Offsite construction is the answer to capacity concerns
Offsite Construction is the answer to growing capacity concerns…..
The past few weeks has seen the annual round of political party conferences agree overwhelmingly that there is a need for more housing in the UK with the shortfall against what is required each year continuing to grow; at the same time however some leading construction commentators question whether there is sufficient industry capacity to meet demands.
Mike Stevenson from offsite Fenestration specialists Sidey Limited, the founding partner of the Fabric First Academy offers this as a thought….
“In my experience the picture regarding the building of new homes is as complicated as it has been for some time. There are so many different trains of thought in terms of how the volume of homes which people universally agree is needed can be delivered. There is debate as to what type of housing is needed to meet the needs of the future population, and above all of this, is there anywhere near enough capacity to deliver it”?
“The latter point is perhaps the most important. While housing policy remains a political hot potato, regardless of the colour or make up of the next government, nothing is going to matter if there is insufficient capacity to deliver.”
“There is little argument these days that the labour and skills shortages projected by some in the industry for a long time have become a reality; there are also significant and not wholly unexpected materials shortages to contend with, and these are extremely serious; a real threat to building programmes”.
“There is more than one house builder concerned about the problems of procuring materials to meet existing housing needs let alone additional ones, and the fact is that rather than increasing capacity, the sector could in fact go backwards at a time when it can least afford it”.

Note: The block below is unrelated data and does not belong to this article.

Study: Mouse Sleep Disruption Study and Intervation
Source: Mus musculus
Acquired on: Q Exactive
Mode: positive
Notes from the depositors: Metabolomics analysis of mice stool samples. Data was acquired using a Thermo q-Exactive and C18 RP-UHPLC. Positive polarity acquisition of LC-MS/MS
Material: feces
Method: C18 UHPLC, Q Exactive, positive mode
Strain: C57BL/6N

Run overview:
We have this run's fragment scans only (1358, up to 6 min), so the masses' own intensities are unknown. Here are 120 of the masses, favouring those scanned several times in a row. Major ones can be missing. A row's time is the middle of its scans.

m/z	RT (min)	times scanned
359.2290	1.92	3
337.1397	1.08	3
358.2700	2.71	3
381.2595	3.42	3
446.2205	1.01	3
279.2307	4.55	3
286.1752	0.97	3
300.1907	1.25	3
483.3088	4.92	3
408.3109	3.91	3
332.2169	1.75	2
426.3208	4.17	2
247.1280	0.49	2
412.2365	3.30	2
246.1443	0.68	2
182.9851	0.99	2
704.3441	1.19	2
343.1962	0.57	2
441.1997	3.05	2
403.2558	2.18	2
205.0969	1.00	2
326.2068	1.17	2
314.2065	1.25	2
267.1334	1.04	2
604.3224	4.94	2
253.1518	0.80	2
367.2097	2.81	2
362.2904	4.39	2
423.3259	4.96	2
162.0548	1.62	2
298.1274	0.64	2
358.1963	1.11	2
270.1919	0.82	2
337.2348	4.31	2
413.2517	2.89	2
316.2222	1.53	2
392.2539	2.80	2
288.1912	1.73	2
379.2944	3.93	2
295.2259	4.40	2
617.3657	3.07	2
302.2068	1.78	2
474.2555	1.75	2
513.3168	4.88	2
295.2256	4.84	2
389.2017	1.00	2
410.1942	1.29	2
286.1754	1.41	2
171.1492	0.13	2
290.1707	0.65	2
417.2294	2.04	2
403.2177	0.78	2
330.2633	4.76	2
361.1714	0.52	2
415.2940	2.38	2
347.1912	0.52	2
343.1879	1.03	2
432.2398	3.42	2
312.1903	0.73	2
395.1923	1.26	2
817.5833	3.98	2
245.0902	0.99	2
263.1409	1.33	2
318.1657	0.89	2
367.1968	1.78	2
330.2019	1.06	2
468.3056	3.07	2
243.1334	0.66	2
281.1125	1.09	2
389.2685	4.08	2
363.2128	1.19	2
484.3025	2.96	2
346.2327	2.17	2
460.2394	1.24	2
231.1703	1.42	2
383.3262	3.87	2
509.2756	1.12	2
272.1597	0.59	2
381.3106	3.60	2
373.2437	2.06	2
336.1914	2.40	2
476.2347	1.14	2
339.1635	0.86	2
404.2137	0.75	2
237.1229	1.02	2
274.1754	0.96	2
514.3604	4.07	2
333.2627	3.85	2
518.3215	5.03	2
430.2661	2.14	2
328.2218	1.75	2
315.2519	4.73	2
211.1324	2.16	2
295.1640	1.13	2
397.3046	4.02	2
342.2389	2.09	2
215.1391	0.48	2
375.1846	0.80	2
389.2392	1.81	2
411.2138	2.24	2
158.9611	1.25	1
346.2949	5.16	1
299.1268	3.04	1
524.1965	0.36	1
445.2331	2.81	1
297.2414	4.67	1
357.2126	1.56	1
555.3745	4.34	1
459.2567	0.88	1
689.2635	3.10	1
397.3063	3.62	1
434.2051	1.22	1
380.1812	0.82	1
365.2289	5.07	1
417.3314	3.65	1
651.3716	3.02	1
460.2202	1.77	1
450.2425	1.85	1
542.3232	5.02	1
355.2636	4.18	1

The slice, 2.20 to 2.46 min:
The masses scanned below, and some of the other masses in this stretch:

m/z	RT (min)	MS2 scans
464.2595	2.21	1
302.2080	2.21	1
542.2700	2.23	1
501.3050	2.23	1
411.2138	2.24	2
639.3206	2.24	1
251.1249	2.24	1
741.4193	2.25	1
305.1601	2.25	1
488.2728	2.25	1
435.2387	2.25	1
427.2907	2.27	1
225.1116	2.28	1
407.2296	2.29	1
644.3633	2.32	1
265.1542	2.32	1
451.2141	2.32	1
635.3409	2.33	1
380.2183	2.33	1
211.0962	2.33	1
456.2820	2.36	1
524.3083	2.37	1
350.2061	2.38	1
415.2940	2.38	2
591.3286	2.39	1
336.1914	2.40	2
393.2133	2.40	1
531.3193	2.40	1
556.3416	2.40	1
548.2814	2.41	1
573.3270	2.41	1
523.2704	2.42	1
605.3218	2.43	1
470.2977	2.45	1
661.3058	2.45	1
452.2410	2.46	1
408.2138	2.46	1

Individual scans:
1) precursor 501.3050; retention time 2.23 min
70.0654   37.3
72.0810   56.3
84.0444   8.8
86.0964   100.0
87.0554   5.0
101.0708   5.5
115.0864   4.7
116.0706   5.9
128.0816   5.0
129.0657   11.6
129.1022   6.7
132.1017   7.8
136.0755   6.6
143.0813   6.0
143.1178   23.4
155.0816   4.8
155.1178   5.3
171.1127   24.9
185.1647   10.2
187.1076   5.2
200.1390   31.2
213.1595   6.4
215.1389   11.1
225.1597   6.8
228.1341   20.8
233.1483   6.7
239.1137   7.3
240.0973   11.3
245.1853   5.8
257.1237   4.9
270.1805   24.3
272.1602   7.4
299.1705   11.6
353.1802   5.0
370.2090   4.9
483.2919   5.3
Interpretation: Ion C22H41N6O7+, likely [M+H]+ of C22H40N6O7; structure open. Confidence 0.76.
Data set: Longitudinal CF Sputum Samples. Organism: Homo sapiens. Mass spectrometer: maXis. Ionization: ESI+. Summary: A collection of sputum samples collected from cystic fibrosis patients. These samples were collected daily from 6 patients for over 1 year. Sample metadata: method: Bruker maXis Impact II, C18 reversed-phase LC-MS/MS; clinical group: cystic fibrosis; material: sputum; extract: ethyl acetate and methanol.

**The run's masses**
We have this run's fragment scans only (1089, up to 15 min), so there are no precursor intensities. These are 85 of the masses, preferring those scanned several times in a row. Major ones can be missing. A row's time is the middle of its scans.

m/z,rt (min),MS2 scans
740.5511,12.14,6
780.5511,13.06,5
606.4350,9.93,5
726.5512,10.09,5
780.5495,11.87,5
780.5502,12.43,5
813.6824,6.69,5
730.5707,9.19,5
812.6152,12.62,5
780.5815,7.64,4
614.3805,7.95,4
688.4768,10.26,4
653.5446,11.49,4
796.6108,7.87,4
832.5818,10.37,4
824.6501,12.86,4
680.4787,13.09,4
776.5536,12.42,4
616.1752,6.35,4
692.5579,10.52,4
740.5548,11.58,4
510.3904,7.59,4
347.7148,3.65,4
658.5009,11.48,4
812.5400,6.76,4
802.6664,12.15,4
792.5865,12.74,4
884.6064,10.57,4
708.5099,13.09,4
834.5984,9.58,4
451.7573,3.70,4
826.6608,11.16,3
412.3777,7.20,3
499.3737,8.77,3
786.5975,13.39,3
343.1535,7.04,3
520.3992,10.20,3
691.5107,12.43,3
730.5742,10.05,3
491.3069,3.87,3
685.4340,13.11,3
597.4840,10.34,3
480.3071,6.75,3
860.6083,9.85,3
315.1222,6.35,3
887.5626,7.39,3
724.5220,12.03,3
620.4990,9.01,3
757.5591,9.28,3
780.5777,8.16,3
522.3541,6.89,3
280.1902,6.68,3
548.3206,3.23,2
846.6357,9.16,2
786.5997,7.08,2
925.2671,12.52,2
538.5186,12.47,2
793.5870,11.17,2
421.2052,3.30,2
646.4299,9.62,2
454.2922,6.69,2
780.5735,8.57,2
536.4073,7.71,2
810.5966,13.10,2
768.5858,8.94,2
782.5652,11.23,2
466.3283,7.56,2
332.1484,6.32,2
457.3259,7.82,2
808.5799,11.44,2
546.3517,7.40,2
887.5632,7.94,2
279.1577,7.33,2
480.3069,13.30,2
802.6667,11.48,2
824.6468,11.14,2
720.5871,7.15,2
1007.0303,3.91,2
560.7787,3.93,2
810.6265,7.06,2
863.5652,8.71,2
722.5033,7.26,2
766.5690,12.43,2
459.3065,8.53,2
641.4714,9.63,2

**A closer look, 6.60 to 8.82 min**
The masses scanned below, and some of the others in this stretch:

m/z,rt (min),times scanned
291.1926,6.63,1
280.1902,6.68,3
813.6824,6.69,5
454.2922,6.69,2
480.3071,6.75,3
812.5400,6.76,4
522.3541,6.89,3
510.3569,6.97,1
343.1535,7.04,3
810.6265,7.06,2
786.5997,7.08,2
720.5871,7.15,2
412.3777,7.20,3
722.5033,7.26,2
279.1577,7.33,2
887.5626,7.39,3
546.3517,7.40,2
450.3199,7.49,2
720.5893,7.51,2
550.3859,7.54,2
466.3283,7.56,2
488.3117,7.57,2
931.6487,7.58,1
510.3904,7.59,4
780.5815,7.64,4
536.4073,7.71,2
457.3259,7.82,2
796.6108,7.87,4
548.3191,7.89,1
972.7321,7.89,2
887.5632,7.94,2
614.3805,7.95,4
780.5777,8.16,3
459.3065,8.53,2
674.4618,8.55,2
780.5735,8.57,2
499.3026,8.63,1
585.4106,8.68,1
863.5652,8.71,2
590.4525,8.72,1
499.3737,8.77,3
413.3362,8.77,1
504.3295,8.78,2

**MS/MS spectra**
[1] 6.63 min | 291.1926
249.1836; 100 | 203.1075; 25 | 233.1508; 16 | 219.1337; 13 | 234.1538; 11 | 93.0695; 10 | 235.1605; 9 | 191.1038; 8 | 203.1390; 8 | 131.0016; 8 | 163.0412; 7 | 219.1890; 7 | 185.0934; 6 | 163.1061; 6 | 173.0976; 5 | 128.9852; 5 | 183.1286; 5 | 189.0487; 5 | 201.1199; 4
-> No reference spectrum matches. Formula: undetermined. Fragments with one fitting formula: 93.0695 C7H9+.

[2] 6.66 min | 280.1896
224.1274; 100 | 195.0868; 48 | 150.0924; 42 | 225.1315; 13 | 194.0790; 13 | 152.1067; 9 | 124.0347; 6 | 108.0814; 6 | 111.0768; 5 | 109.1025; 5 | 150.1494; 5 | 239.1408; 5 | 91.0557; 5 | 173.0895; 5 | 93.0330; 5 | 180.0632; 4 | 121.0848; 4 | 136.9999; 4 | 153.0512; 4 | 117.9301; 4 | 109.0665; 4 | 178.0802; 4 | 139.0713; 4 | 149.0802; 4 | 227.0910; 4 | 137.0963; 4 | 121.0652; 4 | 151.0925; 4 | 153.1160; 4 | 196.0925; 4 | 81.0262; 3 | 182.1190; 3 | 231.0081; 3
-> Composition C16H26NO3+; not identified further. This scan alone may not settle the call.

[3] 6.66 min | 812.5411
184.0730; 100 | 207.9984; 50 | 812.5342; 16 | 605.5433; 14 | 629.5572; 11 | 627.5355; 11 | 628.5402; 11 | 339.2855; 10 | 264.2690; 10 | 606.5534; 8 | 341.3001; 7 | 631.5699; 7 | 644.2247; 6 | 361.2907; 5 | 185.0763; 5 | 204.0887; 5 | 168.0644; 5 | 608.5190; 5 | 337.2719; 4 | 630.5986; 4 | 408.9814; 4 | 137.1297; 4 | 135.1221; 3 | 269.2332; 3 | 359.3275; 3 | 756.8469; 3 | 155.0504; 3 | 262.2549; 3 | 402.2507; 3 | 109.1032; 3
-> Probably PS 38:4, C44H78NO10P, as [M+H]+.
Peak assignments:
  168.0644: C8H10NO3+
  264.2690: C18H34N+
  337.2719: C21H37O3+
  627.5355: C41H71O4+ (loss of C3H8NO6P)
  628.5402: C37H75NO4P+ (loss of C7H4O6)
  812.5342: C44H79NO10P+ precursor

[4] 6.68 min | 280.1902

Offsite construction has a pivotal role to play in delivering much needed capacity….
“It is why we, as a part of the offsite industry, believe that offsite has such a pivotal role to play in the future of construction. The key fundamental problems facing a construction industry wanting to carry on building traditionally at a time of shortage and increasing demand are clearly dealt with by building offsite. Skills shortages are eradicated; building with timber or steel framed construction can reduce the impact of materials shortages meaning that structures can be wind and watertight sooner, and follow on trades can get started sooner thus not compromising programmes; and building this way delivers better social benefits as well as cost savings through reduced on site construction times”.
“Of course there are many more advantages to building offsite – faster delivery to enable people to be housed more quickly, vastly enhanced quality control, significantly improved ‘as-built’ performance providing genuine thermal efficiency which will deliver reduced running costs for occupiers, fewer delays, a systems approach to construction, collaborative working practices to deliver better outcomes more consistently, as well as onsite health and safety benefits”.
Offsite construction, as championed by the government, must be the first consideration……
“These are just some of the advantages. For those with money and with the need to quickly provide housing for rapidly expanding population bases, offsite construction, as championed by the government, must be the first consideration”.